Argument

Back to Petroleum

Thanks to the unfolding catastrophe in the Gulf of Mexico, the public is finally seeing through BP's decade-long greenwashing campaign.

A decade ago, the company then known as British Petroleum launched a multimillion dollar advertising campaign to rebrand itself as the greenest of oil giants. Since then, it has gone only by the initials "BP" and has popularized a new slogan: "Beyond Petroleum." The campaign launched with a $200 million public relations and advertising budget and a new logo featuring the now-ubiquitous green-and-yellow sunburst. Ten years later, the company still spends big on advertising, dropping $76 million on radio and TV ads touting its image in the United States just last year.

The campaign has paid off for the company. A customer survey in 2007 found that BP had by far the most environmentally friendly image of any major oil company. That year, the "Beyond Petroleum" campaign also won the Gold Award from the American Marketing Association. The company reported that between 2000 and 2007, its brand awareness jumped from 4 percent to 67 percent and sales rose steadily.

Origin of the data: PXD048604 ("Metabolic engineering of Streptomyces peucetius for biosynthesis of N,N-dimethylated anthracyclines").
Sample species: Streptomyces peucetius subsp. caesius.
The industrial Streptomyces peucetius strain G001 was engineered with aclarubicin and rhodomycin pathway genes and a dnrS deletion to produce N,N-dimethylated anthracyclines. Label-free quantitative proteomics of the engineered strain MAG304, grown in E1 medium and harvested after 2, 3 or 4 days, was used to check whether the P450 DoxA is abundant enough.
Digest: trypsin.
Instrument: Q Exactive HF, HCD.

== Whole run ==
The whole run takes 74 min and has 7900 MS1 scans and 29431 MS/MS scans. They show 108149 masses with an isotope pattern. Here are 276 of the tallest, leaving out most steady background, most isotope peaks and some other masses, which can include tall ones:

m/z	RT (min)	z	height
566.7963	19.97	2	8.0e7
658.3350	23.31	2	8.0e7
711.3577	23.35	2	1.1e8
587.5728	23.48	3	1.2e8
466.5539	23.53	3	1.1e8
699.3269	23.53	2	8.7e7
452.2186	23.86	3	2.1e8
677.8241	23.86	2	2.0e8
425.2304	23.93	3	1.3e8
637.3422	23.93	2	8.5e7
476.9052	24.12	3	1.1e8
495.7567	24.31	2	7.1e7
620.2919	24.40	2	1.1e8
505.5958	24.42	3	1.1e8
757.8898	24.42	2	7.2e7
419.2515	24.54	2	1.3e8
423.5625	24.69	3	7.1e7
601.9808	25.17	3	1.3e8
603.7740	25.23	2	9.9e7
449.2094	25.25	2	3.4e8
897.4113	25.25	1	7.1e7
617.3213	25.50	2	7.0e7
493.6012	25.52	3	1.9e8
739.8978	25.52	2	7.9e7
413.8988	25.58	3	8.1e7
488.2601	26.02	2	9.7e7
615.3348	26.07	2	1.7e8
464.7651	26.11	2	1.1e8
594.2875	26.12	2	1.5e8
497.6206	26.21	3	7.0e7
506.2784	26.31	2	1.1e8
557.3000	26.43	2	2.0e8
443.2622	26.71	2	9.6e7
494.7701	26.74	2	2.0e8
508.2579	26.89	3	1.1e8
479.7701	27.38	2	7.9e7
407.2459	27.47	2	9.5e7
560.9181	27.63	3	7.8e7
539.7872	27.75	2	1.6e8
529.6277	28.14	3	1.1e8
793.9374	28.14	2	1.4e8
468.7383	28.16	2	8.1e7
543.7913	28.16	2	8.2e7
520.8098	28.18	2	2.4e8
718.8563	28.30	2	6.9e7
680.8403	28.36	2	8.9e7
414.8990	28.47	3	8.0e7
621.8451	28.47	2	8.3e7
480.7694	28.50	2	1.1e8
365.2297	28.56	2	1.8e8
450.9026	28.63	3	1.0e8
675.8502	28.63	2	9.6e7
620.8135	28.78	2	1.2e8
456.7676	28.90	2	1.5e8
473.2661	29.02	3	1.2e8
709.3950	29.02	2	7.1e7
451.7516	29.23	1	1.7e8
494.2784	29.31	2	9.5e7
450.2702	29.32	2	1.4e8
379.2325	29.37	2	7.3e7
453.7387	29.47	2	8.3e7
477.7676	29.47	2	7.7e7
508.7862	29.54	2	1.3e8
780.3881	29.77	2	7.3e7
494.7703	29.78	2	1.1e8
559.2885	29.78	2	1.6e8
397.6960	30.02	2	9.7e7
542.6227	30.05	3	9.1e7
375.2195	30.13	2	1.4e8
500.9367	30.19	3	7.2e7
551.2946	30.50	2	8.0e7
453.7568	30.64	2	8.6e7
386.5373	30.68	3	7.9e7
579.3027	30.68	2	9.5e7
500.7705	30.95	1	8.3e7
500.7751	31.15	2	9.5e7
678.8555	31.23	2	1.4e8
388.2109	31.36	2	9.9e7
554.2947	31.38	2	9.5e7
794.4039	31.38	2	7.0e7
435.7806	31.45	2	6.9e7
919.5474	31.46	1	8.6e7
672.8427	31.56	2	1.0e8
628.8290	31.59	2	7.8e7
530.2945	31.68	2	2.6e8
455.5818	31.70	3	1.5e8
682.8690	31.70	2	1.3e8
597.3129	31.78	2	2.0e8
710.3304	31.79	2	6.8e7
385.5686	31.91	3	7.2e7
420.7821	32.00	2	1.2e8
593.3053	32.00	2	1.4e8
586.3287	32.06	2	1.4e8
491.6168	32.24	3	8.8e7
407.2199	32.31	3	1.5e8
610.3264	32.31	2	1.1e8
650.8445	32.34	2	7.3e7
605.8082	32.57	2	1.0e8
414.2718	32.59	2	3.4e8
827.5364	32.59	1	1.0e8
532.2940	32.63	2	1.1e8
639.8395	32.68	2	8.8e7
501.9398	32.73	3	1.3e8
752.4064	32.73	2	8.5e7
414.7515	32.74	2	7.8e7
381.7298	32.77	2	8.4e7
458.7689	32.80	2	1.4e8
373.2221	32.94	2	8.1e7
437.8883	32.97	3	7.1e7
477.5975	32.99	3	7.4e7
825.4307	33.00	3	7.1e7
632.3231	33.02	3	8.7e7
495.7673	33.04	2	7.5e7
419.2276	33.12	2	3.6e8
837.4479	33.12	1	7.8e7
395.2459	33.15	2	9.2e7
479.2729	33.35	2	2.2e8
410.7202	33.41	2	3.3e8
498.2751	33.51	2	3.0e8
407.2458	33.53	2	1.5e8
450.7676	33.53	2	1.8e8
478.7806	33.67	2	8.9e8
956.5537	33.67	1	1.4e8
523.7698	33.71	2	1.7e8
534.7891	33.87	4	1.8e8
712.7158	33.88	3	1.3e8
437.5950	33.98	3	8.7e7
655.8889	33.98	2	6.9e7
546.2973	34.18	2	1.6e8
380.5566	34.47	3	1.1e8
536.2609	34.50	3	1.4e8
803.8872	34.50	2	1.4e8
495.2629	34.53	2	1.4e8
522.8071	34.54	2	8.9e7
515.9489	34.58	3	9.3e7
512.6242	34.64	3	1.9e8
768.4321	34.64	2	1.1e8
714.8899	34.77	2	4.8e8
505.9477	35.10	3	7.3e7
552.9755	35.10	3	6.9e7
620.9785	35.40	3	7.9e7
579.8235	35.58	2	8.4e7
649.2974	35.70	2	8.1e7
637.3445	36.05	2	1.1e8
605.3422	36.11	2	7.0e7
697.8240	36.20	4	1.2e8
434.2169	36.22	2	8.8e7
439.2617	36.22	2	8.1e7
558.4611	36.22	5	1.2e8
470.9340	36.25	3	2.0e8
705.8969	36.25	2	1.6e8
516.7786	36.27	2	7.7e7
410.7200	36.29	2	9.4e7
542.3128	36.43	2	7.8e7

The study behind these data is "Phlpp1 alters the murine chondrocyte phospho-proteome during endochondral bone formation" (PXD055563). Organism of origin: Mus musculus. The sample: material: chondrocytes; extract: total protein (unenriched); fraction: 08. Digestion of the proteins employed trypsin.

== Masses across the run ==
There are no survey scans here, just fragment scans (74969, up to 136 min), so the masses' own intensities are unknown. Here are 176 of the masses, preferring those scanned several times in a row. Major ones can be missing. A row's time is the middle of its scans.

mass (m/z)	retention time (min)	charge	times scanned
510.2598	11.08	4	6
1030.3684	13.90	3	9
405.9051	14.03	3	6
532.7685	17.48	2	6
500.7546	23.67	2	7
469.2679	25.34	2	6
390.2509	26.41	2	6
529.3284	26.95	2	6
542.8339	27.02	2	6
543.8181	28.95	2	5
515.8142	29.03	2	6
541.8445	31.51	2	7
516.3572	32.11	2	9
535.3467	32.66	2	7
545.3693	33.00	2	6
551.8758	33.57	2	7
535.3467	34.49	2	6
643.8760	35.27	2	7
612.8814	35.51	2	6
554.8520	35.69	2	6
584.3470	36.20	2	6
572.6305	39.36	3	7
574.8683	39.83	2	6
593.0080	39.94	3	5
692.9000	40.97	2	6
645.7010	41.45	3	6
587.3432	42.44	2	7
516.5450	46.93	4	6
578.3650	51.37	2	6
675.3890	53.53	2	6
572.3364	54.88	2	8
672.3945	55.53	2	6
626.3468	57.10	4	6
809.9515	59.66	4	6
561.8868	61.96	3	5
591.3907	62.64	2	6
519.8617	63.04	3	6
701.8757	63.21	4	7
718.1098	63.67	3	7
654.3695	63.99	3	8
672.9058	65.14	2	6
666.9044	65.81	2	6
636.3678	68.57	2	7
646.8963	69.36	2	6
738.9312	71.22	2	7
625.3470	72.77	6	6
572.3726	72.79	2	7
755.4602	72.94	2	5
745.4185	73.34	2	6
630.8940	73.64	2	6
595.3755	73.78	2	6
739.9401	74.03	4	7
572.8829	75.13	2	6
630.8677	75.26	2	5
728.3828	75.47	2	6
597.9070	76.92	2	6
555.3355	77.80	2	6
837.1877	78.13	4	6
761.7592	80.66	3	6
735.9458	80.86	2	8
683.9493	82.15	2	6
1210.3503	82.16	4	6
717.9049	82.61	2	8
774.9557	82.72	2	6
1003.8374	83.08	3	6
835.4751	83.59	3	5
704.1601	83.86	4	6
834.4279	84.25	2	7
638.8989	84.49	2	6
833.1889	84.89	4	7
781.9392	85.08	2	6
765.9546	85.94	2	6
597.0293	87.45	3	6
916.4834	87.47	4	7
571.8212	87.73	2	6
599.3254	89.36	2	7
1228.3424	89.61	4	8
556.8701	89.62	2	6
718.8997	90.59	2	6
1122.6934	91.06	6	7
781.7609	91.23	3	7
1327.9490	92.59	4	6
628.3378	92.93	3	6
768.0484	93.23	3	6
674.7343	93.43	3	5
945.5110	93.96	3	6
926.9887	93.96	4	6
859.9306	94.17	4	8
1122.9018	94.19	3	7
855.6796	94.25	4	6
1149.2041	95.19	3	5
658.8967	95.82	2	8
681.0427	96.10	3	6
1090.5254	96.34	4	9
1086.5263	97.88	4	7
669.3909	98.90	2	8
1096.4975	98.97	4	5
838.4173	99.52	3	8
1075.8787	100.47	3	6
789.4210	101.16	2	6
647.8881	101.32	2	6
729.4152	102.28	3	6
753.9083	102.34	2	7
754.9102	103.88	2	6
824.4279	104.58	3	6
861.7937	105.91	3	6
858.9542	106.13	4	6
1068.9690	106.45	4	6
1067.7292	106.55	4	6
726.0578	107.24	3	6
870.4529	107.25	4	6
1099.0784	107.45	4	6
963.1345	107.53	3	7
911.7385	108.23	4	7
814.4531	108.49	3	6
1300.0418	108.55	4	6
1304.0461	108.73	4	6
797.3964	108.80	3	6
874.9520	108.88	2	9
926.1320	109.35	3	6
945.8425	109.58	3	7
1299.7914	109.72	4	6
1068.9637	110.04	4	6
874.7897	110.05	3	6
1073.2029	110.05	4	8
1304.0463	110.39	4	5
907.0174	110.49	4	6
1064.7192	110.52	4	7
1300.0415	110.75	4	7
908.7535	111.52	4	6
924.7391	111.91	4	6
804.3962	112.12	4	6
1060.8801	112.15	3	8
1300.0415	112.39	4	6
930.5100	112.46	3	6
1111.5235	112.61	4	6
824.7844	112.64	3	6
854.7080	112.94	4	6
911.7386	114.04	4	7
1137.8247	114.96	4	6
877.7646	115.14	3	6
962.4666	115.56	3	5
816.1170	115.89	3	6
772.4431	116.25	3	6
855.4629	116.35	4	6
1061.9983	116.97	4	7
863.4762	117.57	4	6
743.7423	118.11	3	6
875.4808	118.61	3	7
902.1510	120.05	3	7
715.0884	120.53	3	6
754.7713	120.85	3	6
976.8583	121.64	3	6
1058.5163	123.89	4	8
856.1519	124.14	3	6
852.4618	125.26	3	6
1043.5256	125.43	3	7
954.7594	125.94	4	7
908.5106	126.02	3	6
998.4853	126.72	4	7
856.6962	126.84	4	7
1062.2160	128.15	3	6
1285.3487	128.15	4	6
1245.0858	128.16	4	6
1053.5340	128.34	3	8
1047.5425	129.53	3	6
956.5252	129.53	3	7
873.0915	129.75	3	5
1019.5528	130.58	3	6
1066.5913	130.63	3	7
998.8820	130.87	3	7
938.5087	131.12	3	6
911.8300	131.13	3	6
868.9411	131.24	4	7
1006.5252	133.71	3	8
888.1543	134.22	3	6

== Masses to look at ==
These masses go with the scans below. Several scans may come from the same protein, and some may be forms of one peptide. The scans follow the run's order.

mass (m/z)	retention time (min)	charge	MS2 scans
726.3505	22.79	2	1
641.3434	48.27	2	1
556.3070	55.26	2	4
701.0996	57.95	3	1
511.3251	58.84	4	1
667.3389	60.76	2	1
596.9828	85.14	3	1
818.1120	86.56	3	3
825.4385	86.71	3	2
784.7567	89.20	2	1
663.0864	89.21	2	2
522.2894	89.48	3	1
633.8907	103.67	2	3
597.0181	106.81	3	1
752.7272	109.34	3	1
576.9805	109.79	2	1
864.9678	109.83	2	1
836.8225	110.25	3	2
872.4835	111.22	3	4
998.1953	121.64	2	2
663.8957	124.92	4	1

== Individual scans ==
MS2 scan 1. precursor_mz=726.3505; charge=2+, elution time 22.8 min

But those hundreds of millions of dollars worth of green branding can't fortify the company against the environmental and public relations catastrophe unfolding in the Gulf of Mexico. At least 210,000 gallons of crude are hemorrhaging into the Gulf each day after the April 20 explosion and subsequent collapse of BP's Deepwater Horizon rig 50 miles off the Louisiana coast, a blast that killed 11 workers and injured 17 others. In a worst-case scenario for the spill, it could gush up to 6 million gallons per day. The spill is already well on its way to eclipsing the 1989 Exxon Valdez disaster, which dumped 10.8 million gallons into Alaska's Prince William Sound and stands as the worst environmental disaster in U.S. history.

The spill has wiped out years of ad spending for the company -- but it has also highlighted how disingenuous much of that advertising was. Despite all BP has spent on rebranding, the company hasn't done nearly as much to move "beyond petroleum" as its campaign implies. In fact, BP has been turning away from investments in nonfossil energy, last year cutting investment in alternative sources from $1.4 billion to $1 billion. Weeks before the spill, BP announced that it was shuttering its solar manufacturing plant in Maryland. The company brought in $73 billion in revenue in the first quarter of 2010, but only about $700 million of its business was alternative energy sources like wind and solar.